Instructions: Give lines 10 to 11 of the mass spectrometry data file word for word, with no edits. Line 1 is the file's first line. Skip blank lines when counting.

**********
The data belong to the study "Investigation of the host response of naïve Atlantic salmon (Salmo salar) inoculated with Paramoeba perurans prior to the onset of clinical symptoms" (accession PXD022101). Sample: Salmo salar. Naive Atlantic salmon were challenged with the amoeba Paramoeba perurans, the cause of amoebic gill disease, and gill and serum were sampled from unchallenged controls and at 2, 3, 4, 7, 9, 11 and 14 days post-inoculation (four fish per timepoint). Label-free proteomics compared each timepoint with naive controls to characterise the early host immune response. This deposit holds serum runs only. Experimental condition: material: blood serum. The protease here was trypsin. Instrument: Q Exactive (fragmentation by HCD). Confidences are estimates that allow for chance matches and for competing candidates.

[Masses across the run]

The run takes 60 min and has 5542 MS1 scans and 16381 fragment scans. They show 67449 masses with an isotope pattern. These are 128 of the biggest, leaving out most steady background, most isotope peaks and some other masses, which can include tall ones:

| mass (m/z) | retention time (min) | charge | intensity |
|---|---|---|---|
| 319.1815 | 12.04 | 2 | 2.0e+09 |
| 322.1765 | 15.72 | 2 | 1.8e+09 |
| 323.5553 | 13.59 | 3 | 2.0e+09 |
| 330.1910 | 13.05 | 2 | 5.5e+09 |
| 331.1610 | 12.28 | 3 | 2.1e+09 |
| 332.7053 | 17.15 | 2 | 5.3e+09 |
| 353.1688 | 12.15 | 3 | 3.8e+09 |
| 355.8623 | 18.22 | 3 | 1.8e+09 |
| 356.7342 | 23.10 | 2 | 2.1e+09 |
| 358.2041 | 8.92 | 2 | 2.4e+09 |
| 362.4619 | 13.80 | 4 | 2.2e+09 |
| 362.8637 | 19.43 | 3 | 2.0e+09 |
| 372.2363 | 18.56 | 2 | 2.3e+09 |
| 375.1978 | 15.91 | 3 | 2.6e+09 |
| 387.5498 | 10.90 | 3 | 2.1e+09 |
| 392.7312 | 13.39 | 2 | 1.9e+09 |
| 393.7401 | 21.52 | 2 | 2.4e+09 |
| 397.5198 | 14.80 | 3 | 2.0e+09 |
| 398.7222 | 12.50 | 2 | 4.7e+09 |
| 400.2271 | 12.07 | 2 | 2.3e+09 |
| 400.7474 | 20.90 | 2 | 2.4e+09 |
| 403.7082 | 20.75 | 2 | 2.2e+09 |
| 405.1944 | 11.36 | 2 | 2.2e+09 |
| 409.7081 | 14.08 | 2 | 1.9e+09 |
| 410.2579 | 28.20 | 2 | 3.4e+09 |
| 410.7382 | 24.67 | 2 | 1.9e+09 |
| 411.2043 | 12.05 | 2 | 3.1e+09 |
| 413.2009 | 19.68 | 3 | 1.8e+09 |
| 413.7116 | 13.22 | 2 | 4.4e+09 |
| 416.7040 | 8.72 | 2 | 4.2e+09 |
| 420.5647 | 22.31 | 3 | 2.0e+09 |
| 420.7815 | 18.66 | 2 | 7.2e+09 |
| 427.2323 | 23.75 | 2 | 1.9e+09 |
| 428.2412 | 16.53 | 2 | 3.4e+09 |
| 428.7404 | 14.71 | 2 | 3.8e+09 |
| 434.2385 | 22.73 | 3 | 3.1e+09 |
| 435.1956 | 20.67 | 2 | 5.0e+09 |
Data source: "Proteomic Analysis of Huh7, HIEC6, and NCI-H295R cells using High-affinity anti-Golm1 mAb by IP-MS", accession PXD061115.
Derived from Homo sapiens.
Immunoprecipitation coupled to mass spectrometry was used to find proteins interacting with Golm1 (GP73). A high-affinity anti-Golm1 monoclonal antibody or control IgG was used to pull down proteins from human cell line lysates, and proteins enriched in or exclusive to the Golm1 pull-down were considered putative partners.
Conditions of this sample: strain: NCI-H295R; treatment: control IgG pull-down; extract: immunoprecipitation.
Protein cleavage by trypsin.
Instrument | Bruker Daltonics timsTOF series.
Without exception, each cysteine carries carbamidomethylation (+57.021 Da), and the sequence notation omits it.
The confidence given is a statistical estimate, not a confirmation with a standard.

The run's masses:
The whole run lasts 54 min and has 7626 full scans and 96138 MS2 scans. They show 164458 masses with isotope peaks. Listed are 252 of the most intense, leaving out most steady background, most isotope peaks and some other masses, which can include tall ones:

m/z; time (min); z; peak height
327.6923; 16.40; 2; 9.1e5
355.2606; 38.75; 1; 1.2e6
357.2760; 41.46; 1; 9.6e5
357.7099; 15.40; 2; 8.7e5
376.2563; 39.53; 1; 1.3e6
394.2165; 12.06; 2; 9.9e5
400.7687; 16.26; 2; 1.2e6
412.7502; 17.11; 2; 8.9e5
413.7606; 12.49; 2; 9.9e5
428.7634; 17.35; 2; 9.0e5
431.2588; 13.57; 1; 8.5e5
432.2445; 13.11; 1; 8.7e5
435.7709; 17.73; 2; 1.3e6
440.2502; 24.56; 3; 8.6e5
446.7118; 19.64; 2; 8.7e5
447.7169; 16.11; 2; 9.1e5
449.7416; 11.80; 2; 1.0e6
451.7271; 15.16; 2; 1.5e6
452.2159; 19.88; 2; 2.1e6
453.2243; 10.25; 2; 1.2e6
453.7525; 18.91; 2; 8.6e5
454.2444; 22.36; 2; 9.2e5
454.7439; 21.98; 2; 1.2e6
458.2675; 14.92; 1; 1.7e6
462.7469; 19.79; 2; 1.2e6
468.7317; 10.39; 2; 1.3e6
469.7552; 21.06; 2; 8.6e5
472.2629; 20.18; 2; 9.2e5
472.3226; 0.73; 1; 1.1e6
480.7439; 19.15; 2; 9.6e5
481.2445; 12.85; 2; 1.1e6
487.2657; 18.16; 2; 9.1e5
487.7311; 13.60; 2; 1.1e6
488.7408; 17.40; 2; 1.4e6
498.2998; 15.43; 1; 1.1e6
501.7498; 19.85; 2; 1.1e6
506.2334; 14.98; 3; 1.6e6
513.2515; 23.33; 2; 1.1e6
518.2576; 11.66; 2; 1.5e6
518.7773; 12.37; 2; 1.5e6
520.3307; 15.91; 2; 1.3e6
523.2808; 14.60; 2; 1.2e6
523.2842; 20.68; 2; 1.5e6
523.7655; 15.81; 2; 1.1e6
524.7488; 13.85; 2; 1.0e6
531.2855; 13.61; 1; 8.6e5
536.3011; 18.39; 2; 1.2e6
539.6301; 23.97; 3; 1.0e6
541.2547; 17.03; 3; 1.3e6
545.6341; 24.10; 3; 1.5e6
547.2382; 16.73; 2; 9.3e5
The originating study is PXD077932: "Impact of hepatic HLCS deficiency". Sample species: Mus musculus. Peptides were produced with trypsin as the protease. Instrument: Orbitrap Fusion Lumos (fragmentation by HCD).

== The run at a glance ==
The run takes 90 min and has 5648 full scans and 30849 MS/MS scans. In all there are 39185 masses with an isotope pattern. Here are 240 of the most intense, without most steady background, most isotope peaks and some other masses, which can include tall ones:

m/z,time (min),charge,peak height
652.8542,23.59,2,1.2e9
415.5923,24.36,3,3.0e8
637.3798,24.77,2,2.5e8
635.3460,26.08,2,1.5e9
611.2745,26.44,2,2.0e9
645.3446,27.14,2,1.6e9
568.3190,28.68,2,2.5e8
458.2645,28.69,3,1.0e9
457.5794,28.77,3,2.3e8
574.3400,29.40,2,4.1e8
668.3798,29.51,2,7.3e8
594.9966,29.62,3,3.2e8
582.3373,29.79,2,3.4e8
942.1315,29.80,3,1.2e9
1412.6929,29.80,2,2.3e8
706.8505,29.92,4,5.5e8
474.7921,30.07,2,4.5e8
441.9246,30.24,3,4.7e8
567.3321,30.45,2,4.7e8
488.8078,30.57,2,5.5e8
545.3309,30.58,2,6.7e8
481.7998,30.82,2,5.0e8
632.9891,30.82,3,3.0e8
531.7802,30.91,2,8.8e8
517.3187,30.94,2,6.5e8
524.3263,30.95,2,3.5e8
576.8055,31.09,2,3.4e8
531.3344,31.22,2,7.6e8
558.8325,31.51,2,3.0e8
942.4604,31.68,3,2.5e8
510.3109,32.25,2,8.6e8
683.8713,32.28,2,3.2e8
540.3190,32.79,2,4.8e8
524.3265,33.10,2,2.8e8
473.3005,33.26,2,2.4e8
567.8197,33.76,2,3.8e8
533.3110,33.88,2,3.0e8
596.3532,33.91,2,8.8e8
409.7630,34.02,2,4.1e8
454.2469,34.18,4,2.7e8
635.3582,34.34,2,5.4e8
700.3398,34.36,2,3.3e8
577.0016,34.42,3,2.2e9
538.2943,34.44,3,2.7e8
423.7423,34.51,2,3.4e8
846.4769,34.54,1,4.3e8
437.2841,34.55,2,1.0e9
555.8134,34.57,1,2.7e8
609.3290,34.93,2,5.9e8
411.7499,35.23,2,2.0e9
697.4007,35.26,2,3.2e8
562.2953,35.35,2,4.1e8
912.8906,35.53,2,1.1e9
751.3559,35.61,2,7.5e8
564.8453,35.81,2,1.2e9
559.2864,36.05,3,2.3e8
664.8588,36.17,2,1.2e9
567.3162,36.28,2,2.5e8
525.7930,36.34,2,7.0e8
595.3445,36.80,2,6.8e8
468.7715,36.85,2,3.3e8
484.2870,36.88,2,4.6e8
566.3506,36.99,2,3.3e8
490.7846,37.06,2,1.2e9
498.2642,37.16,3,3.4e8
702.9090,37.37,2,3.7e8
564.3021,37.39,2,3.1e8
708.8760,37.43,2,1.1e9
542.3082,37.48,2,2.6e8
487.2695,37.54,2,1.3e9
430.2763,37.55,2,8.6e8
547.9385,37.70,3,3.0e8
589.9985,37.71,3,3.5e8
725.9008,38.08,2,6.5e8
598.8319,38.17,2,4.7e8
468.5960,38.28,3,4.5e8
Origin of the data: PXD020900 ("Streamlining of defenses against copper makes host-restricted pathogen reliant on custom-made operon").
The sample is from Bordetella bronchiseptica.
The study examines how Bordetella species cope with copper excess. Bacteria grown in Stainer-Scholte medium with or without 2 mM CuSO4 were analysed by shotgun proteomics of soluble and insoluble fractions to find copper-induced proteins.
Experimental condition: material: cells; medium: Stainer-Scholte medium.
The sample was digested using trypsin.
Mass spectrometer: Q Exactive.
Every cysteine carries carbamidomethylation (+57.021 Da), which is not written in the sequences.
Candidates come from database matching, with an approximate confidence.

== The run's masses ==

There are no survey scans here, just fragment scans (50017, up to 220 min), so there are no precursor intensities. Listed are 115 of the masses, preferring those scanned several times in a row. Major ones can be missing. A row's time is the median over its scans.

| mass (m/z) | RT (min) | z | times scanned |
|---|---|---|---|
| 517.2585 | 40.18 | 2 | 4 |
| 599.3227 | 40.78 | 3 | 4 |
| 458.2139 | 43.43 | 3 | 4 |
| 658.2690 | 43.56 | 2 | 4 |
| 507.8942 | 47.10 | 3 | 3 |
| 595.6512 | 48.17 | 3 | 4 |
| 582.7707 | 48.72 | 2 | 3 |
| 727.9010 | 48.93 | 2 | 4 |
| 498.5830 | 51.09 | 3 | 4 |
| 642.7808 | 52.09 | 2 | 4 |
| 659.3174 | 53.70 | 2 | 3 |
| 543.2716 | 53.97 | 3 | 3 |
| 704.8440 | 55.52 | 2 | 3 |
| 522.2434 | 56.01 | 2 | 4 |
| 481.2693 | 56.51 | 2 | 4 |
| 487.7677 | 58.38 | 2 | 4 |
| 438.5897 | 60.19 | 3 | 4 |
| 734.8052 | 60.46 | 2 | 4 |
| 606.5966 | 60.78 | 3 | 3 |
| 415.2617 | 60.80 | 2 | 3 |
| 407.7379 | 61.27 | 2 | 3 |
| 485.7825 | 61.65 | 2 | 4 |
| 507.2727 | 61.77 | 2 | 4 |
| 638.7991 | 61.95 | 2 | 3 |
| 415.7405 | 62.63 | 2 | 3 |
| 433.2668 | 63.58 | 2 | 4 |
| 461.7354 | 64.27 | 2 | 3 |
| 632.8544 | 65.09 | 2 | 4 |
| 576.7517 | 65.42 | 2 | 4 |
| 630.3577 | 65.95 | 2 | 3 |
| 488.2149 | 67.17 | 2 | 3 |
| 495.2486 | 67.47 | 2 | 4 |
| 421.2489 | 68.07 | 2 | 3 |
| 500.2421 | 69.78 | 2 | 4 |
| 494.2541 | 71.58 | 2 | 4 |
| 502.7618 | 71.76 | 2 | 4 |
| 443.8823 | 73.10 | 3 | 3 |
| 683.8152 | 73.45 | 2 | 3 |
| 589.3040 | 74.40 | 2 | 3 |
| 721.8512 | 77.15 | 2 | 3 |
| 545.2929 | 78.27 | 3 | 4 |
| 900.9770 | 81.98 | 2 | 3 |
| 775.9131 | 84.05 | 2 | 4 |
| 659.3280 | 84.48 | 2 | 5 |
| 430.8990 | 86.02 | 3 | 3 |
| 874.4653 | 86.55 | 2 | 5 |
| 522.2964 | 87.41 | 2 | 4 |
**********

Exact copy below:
| 331.1610 | 12.28 | 3 | 2.1e+09 |
| 332.7053 | 17.15 | 2 | 5.3e+09 |